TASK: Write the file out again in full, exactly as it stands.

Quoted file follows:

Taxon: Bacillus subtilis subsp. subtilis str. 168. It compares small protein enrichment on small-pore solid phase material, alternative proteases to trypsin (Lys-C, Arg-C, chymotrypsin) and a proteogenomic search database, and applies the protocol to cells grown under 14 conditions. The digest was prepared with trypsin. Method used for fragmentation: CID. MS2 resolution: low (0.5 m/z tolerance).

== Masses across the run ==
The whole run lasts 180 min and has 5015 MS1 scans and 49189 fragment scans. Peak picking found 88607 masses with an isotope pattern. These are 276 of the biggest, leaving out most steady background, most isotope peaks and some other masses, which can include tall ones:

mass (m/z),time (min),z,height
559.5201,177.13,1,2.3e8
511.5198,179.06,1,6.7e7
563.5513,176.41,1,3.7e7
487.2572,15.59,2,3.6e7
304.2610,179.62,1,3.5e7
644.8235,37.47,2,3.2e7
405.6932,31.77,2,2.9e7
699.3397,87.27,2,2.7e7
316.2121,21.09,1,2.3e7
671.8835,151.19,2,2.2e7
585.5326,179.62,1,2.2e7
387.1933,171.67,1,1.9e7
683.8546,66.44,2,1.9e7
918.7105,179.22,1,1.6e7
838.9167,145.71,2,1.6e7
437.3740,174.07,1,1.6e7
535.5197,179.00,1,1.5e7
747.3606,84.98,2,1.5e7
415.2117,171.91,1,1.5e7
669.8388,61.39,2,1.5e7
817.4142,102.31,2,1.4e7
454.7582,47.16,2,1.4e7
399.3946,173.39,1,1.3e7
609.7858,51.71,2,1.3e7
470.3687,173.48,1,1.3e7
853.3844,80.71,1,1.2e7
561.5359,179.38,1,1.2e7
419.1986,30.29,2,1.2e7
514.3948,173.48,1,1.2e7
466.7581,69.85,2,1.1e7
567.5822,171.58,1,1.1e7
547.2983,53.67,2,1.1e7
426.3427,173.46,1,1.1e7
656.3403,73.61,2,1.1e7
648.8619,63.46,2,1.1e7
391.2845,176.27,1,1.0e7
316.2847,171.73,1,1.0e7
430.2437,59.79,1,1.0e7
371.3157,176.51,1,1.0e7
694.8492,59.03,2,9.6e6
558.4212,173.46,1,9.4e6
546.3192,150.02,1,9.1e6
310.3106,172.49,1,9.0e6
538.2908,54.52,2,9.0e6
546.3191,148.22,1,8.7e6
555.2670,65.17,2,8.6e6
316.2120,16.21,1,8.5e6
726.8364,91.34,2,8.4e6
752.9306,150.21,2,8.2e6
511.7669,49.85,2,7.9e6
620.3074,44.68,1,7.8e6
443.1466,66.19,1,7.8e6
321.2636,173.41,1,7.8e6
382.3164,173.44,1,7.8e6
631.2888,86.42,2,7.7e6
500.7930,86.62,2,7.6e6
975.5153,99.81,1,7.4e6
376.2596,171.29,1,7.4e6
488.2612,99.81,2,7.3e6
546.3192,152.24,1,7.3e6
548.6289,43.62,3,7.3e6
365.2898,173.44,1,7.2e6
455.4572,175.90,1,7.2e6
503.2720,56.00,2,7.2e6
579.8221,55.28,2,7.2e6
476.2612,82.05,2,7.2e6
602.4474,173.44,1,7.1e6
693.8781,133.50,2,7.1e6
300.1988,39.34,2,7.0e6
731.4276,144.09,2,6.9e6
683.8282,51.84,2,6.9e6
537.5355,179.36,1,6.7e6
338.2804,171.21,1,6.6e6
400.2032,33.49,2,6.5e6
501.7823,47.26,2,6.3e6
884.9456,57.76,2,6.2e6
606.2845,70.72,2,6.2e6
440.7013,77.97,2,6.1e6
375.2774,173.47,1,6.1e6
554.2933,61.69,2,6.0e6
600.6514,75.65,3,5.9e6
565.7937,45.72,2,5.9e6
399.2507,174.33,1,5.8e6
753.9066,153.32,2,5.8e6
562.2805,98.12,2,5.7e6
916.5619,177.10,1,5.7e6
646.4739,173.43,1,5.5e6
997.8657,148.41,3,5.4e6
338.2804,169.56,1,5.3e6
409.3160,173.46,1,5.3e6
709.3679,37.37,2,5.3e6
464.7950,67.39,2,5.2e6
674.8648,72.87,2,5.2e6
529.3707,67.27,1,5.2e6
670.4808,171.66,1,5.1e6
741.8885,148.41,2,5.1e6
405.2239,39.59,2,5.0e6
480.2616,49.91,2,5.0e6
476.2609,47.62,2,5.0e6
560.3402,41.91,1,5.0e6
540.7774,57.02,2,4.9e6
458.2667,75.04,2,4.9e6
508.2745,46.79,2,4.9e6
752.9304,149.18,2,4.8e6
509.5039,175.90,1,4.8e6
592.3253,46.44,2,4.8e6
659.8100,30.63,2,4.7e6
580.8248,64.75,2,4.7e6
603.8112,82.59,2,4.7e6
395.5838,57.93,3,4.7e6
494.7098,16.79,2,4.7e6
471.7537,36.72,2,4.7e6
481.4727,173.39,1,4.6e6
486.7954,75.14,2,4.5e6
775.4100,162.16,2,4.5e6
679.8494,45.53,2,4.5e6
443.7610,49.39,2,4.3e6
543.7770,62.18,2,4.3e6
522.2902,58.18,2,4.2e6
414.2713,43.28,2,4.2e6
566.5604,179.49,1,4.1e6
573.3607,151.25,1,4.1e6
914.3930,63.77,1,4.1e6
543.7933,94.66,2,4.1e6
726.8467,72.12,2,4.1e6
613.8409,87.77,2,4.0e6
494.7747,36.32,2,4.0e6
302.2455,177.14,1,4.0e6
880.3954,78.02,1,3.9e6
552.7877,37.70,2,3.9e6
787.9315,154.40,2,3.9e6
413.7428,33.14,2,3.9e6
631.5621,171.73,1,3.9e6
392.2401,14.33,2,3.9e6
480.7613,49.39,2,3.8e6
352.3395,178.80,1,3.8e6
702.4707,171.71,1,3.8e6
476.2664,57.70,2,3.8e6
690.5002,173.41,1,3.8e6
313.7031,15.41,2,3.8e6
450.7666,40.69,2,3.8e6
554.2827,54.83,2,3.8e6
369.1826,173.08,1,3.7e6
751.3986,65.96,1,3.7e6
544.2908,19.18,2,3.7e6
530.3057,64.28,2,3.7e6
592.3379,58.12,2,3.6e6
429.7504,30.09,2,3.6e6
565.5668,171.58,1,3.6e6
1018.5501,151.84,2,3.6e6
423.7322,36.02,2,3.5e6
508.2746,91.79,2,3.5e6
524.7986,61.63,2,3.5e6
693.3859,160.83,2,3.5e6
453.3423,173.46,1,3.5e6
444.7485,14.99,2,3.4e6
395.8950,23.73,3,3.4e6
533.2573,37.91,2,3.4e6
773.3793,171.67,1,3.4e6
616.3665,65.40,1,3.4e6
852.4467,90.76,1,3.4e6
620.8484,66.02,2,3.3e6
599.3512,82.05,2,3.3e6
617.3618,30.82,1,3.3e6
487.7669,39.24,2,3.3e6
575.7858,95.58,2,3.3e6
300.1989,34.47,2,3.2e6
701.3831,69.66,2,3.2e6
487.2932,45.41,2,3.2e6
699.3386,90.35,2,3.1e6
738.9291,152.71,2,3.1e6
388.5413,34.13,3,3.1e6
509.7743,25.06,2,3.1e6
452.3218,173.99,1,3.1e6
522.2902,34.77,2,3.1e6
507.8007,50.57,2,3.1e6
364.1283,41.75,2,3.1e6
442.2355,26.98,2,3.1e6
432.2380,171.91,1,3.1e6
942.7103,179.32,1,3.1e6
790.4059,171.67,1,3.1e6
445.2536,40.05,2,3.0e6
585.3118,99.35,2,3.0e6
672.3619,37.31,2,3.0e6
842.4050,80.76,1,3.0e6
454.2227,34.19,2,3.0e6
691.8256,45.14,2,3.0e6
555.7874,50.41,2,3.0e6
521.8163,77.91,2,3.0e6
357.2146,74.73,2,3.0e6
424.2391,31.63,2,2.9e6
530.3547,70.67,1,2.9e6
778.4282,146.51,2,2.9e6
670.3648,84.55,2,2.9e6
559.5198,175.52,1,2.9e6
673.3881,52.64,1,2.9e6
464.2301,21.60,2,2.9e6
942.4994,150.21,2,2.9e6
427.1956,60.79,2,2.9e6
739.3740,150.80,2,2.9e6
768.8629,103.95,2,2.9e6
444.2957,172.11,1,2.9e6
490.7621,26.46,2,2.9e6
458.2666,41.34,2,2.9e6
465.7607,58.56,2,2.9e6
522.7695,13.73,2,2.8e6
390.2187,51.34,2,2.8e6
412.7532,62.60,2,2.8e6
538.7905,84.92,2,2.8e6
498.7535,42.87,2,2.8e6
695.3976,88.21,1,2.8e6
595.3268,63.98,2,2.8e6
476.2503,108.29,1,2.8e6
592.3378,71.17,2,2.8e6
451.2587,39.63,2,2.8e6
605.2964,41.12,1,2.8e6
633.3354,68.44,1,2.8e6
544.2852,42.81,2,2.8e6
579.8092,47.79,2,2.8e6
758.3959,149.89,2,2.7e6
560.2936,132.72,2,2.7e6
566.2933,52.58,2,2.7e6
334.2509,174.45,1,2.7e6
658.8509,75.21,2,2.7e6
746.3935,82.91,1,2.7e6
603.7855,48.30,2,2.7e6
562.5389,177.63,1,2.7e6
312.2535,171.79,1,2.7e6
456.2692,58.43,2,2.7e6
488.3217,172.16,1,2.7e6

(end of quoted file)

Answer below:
Taxon: Bacillus subtilis subsp. subtilis str. 168. It compares small protein enrichment on small-pore solid phase material, alternative proteases to trypsin (Lys-C, Arg-C, chymotrypsin) and a proteogenomic search database, and applies the protocol to cells grown under 14 conditions. The digest was prepared with trypsin. Method used for fragmentation: CID. MS2 resolution: low (0.5 m/z tolerance).

== Masses across the run ==
The whole run lasts 180 min and has 5015 MS1 scans and 49189 fragment scans. Peak picking found 88607 masses with an isotope pattern. These are 276 of the biggest, leaving out most steady background, most isotope peaks and some other masses, which can include tall ones:

mass (m/z),time (min),z,height
559.5201,177.13,1,2.3e8
511.5198,179.06,1,6.7e7
563.5513,176.41,1,3.7e7
487.2572,15.59,2,3.6e7
304.2610,179.62,1,3.5e7
644.8235,37.47,2,3.2e7
405.6932,31.77,2,2.9e7
699.3397,87.27,2,2.7e7
316.2121,21.09,1,2.3e7
671.8835,151.19,2,2.2e7
585.5326,179.62,1,2.2e7
387.1933,171.67,1,1.9e7
683.8546,66.44,2,1.9e7
918.7105,179.22,1,1.6e7
838.9167,145.71,2,1.6e7
437.3740,174.07,1,1.6e7
535.5197,179.00,1,1.5e7
747.3606,84.98,2,1.5e7
415.2117,171.91,1,1.5e7
669.8388,61.39,2,1.5e7
817.4142,102.31,2,1.4e7
454.7582,47.16,2,1.4e7
399.3946,173.39,1,1.3e7
609.7858,51.71,2,1.3e7
470.3687,173.48,1,1.3e7
853.3844,80.71,1,1.2e7
561.5359,179.38,1,1.2e7
419.1986,30.29,2,1.2e7
514.3948,173.48,1,1.2e7
466.7581,69.85,2,1.1e7
567.5822,171.58,1,1.1e7
547.2983,53.67,2,1.1e7
426.3427,173.46,1,1.1e7
656.3403,73.61,2,1.1e7
648.8619,63.46,2,1.1e7
391.2845,176.27,1,1.0e7
316.2847,171.73,1,1.0e7
430.2437,59.79,1,1.0e7
371.3157,176.51,1,1.0e7
694.8492,59.03,2,9.6e6
558.4212,173.46,1,9.4e6
546.3192,150.02,1,9.1e6
310.3106,172.49,1,9.0e6
538.2908,54.52,2,9.0e6
546.3191,148.22,1,8.7e6
555.2670,65.17,2,8.6e6
316.2120,16.21,1,8.5e6
726.8364,91.34,2,8.4e6
752.9306,150.21,2,8.2e6
511.7669,49.85,2,7.9e6
620.3074,44.68,1,7.8e6
443.1466,66.19,1,7.8e6
321.2636,173.41,1,7.8e6
382.3164,173.44,1,7.8e6
631.2888,86.42,2,7.7e6
500.7930,86.62,2,7.6e6
975.5153,99.81,1,7.4e6
376.2596,171.29,1,7.4e6
488.2612,99.81,2,7.3e6
546.3192,152.24,1,7.3e6
548.6289,43.62,3,7.3e6
365.2898,173.44,1,7.2e6
455.4572,175.90,1,7.2e6
503.2720,56.00,2,7.2e6
579.8221,55.28,2,7.2e6
476.2612,82.05,2,7.2e6
602.4474,173.44,1,7.1e6
693.8781,133.50,2,7.1e6
300.1988,39.34,2,7.0e6
731.4276,144.09,2,6.9e6
683.8282,51.84,2,6.9e6
537.5355,179.36,1,6.7e6
338.2804,171.21,1,6.6e6
400.2032,33.49,2,6.5e6
501.7823,47.26,2,6.3e6
884.9456,57.76,2,6.2e6
606.2845,70.72,2,6.2e6
440.7013,77.97,2,6.1e6
375.2774,173.47,1,6.1e6
554.2933,61.69,2,6.0e6
600.6514,75.65,3,5.9e6
565.7937,45.72,2,5.9e6
399.2507,174.33,1,5.8e6
753.9066,153.32,2,5.8e6
562.2805,98.12,2,5.7e6
916.5619,177.10,1,5.7e6
646.4739,173.43,1,5.5e6
997.8657,148.41,3,5.4e6
338.2804,169.56,1,5.3e6
409.3160,173.46,1,5.3e6
709.3679,37.37,2,5.3e6
464.7950,67.39,2,5.2e6
674.8648,72.87,2,5.2e6
529.3707,67.27,1,5.2e6
670.4808,171.66,1,5.1e6
741.8885,148.41,2,5.1e6
405.2239,39.59,2,5.0e6
480.2616,49.91,2,5.0e6
476.2609,47.62,2,5.0e6
560.3402,41.91,1,5.0e6
540.7774,57.02,2,4.9e6
458.2667,75.04,2,4.9e6
508.2745,46.79,2,4.9e6
752.9304,149.18,2,4.8e6
509.5039,175.90,1,4.8e6
592.3253,46.44,2,4.8e6
659.8100,30.63,2,4.7e6
580.8248,64.75,2,4.7e6
603.8112,82.59,2,4.7e6
395.5838,57.93,3,4.7e6
494.7098,16.79,2,4.7e6
471.7537,36.72,2,4.7e6
481.4727,173.39,1,4.6e6
486.7954,75.14,2,4.5e6
775.4100,162.16,2,4.5e6
679.8494,45.53,2,4.5e6
443.7610,49.39,2,4.3e6
543.7770,62.18,2,4.3e6
522.2902,58.18,2,4.2e6
414.2713,43.28,2,4.2e6
566.5604,179.49,1,4.1e6
573.3607,151.25,1,4.1e6
914.3930,63.77,1,4.1e6
543.7933,94.66,2,4.1e6
726.8467,72.12,2,4.1e6
613.8409,87.77,2,4.0e6
494.7747,36.32,2,4.0e6
302.2455,177.14,1,4.0e6
880.3954,78.02,1,3.9e6
552.7877,37.70,2,3.9e6
787.9315,154.40,2,3.9e6
413.7428,33.14,2,3.9e6
631.5621,171.73,1,3.9e6
392.2401,14.33,2,3.9e6
480.7613,49.39,2,3.8e6
352.3395,178.80,1,3.8e6
702.4707,171.71,1,3.8e6
476.2664,57.70,2,3.8e6
690.5002,173.41,1,3.8e6
313.7031,15.41,2,3.8e6
450.7666,40.69,2,3.8e6
554.2827,54.83,2,3.8e6
369.1826,173.08,1,3.7e6
751.3986,65.96,1,3.7e6
544.2908,19.18,2,3.7e6
530.3057,64.28,2,3.7e6
592.3379,58.12,2,3.6e6
429.7504,30.09,2,3.6e6
565.5668,171.58,1,3.6e6
1018.5501,151.84,2,3.6e6
423.7322,36.02,2,3.5e6
508.2746,91.79,2,3.5e6
524.7986,61.63,2,3.5e6
693.3859,160.83,2,3.5e6
453.3423,173.46,1,3.5e6
444.7485,14.99,2,3.4e6
395.8950,23.73,3,3.4e6
533.2573,37.91,2,3.4e6
773.3793,171.67,1,3.4e6
616.3665,65.40,1,3.4e6
852.4467,90.76,1,3.4e6
620.8484,66.02,2,3.3e6
599.3512,82.05,2,3.3e6
617.3618,30.82,1,3.3e6
487.7669,39.24,2,3.3e6
575.7858,95.58,2,3.3e6
300.1989,34.47,2,3.2e6
701.3831,69.66,2,3.2e6
487.2932,45.41,2,3.2e6
699.3386,90.35,2,3.1e6
738.9291,152.71,2,3.1e6
388.5413,34.13,3,3.1e6
509.7743,25.06,2,3.1e6
452.3218,173.99,1,3.1e6
522.2902,34.77,2,3.1e6
507.8007,50.57,2,3.1e6
364.1283,41.75,2,3.1e6
442.2355,26.98,2,3.1e6
432.2380,171.91,1,3.1e6
942.7103,179.32,1,3.1e6
790.4059,171.67,1,3.1e6
445.2536,40.05,2,3.0e6
585.3118,99.35,2,3.0e6
672.3619,37.31,2,3.0e6
842.4050,80.76,1,3.0e6
454.2227,34.19,2,3.0e6
691.8256,45.14,2,3.0e6
555.7874,50.41,2,3.0e6
521.8163,77.91,2,3.0e6
357.2146,74.73,2,3.0e6
424.2391,31.63,2,2.9e6
530.3547,70.67,1,2.9e6
778.4282,146.51,2,2.9e6
670.3648,84.55,2,2.9e6
559.5198,175.52,1,2.9e6
673.3881,52.64,1,2.9e6
464.2301,21.60,2,2.9e6
942.4994,150.21,2,2.9e6
427.1956,60.79,2,2.9e6
739.3740,150.80,2,2.9e6
768.8629,103.95,2,2.9e6
444.2957,172.11,1,2.9e6
490.7621,26.46,2,2.9e6
458.2666,41.34,2,2.9e6
465.7607,58.56,2,2.9e6
522.7695,13.73,2,2.8e6
390.2187,51.34,2,2.8e6
412.7532,62.60,2,2.8e6
538.7905,84.92,2,2.8e6
498.7535,42.87,2,2.8e6
695.3976,88.21,1,2.8e6
595.3268,63.98,2,2.8e6
476.2503,108.29,1,2.8e6
592.3378,71.17,2,2.8e6
451.2587,39.63,2,2.8e6
605.2964,41.12,1,2.8e6
633.3354,68.44,1,2.8e6
544.2852,42.81,2,2.8e6
579.8092,47.79,2,2.8e6
758.3959,149.89,2,2.7e6
560.2936,132.72,2,2.7e6
566.2933,52.58,2,2.7e6
334.2509,174.45,1,2.7e6
658.8509,75.21,2,2.7e6
746.3935,82.91,1,2.7e6
603.7855,48.30,2,2.7e6
562.5389,177.63,1,2.7e6
312.2535,171.79,1,2.7e6
456.2692,58.43,2,2.7e6
488.3217,172.16,1,2.7e6